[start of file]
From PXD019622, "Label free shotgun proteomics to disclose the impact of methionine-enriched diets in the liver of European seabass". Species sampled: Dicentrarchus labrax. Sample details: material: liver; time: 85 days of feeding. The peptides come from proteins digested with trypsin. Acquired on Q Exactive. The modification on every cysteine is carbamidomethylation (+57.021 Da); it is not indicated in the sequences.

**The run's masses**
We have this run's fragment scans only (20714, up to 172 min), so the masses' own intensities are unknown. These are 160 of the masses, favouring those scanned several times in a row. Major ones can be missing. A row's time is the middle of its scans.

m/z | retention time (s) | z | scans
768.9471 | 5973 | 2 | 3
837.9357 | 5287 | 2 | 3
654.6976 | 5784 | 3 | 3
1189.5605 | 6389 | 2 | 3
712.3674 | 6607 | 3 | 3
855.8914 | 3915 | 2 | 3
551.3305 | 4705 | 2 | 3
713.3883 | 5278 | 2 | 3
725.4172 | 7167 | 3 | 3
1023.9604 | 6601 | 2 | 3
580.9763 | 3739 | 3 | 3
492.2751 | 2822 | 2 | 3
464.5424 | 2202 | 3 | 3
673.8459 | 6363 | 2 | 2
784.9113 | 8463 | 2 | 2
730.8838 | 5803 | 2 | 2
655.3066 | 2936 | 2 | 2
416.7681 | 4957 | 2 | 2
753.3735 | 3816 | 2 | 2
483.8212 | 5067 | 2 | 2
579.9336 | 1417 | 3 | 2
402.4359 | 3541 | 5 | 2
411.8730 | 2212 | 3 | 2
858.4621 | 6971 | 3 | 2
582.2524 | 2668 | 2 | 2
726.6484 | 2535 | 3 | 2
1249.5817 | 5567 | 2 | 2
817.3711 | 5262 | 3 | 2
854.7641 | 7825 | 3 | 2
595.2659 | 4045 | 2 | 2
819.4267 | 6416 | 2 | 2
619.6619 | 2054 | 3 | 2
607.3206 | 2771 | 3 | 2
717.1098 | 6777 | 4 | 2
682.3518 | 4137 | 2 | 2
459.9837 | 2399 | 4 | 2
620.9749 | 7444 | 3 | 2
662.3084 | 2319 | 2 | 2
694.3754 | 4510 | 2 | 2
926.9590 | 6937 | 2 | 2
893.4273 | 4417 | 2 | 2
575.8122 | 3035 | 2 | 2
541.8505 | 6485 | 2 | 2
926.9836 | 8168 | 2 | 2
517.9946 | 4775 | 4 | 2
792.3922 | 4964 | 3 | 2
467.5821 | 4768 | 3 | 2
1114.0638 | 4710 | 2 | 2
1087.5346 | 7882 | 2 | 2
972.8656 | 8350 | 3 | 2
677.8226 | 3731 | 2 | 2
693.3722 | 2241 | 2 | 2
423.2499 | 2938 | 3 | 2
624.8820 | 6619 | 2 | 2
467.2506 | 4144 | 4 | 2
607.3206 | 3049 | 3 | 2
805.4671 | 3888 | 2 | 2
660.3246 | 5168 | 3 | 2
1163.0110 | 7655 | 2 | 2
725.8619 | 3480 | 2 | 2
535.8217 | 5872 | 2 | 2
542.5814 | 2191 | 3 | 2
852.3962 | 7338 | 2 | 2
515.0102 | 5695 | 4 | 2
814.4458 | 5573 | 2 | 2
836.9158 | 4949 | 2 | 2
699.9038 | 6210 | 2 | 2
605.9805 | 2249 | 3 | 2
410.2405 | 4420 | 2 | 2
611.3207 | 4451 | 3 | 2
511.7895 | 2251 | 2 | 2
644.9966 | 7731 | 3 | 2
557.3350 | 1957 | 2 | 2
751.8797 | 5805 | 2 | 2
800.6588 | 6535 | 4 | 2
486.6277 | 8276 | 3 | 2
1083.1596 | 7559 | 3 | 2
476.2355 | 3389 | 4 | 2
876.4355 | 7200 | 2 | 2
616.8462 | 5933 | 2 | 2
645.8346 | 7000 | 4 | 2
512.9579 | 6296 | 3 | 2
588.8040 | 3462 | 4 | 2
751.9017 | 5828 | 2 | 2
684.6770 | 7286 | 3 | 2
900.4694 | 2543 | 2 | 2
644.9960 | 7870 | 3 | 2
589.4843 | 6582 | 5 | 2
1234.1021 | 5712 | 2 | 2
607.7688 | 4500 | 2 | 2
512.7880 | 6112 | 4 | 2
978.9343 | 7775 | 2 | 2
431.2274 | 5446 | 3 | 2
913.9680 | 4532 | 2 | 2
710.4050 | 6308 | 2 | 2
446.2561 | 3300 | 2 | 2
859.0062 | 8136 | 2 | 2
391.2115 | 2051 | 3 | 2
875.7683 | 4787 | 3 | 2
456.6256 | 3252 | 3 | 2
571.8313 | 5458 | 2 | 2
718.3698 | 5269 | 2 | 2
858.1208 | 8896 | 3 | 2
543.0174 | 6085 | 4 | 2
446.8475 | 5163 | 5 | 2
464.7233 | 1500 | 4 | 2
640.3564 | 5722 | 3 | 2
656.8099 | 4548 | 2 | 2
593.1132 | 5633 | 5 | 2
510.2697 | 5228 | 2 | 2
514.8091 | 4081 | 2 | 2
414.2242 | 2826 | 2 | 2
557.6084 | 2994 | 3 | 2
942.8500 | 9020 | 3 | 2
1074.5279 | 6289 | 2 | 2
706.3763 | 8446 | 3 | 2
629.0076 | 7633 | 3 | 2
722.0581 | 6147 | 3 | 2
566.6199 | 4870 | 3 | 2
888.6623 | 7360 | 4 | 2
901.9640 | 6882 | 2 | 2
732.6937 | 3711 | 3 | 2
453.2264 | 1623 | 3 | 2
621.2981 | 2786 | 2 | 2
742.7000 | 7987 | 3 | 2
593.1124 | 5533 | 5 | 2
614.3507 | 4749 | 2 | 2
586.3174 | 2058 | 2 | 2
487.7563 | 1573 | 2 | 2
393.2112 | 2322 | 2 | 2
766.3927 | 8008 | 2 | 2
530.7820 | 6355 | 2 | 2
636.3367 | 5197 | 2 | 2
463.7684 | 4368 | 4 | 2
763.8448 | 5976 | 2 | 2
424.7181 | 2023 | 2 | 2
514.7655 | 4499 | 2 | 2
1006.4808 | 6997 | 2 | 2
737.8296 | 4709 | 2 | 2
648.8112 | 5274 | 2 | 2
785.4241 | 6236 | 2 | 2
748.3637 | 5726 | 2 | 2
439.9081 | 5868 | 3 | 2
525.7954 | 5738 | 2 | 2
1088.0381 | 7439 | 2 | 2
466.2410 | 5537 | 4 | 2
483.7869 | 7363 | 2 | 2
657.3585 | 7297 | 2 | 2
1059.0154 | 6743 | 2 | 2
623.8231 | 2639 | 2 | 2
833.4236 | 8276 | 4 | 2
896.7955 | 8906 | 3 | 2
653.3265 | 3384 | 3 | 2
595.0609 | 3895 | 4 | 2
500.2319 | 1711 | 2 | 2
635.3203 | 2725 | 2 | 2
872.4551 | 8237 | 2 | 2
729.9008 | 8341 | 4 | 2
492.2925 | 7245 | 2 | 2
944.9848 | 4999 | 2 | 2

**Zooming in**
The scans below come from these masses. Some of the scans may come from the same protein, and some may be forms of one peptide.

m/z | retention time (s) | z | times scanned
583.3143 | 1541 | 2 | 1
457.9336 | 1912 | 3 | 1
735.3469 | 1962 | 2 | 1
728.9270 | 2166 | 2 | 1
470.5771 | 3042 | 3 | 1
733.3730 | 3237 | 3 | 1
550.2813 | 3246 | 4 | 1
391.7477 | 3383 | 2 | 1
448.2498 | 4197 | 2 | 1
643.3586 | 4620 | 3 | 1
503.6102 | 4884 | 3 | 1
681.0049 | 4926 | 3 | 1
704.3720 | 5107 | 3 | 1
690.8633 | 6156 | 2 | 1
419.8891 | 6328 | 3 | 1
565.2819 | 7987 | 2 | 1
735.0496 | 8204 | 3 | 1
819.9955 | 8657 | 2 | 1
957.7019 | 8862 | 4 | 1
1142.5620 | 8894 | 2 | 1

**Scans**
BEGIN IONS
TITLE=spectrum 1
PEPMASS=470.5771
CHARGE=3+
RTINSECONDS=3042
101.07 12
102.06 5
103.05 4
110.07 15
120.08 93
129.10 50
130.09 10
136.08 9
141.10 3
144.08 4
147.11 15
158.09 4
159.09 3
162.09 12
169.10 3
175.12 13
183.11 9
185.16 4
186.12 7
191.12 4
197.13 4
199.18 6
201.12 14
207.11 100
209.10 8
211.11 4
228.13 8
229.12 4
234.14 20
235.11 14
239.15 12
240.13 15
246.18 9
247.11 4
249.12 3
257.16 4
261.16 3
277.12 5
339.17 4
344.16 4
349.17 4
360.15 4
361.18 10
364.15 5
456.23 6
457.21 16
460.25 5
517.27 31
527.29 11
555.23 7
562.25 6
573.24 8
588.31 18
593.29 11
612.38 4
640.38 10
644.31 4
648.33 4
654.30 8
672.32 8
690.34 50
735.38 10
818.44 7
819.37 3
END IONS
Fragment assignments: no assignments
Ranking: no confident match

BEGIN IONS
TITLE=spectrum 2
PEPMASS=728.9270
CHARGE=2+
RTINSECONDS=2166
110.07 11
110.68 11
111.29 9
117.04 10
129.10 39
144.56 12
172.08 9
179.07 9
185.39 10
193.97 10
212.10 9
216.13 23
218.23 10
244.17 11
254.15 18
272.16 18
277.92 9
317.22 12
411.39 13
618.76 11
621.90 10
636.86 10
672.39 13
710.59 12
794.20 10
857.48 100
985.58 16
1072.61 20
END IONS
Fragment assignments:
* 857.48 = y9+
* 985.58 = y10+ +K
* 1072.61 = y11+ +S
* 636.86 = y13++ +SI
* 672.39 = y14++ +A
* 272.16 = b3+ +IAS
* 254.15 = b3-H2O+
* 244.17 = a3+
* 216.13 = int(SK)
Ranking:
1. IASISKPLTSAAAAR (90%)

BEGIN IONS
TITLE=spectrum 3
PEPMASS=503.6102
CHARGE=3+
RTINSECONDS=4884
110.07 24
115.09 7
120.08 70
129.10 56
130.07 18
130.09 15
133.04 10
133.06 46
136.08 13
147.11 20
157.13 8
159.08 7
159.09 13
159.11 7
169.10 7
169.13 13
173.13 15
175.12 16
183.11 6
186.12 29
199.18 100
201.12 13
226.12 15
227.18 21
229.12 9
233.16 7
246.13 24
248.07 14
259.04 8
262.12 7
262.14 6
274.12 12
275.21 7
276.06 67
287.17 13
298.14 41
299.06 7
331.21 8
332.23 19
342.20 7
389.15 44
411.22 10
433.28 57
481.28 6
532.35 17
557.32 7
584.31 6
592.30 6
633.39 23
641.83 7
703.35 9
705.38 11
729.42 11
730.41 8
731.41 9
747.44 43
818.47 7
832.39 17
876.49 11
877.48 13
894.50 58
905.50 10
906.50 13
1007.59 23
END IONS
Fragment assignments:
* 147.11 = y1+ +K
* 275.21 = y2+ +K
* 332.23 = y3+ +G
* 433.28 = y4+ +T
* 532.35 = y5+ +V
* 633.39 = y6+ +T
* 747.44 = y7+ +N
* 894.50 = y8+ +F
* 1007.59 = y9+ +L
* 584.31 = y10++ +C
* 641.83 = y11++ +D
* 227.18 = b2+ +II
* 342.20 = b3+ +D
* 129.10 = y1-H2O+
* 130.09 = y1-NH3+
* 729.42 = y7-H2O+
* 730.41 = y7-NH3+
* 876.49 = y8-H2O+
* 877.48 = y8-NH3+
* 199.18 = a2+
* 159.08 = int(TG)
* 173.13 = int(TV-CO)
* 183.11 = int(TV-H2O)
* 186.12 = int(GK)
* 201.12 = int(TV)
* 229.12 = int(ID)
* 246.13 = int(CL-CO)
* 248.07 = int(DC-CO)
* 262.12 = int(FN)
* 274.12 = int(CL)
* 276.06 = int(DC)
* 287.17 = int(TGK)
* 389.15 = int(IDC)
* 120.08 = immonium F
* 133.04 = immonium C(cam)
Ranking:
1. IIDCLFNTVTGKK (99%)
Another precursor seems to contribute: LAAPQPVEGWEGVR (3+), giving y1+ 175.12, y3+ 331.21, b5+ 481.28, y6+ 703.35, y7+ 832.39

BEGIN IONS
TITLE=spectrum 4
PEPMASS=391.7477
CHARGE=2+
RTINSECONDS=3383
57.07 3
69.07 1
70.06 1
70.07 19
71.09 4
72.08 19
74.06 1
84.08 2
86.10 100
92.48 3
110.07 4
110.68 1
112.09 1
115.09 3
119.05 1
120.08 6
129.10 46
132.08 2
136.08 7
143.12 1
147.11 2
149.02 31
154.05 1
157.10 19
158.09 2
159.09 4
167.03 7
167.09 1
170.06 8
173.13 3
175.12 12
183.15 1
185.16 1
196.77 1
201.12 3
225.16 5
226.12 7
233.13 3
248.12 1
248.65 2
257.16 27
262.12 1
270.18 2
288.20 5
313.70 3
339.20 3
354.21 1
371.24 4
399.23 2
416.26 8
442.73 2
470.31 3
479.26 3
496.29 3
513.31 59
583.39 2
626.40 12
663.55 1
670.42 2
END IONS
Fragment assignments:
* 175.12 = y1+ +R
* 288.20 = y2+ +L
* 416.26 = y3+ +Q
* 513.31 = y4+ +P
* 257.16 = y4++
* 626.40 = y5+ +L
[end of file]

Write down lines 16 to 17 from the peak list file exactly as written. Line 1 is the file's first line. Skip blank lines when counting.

492.2751 | 2822 | 2 | 3
464.5424 | 2202 | 3 | 3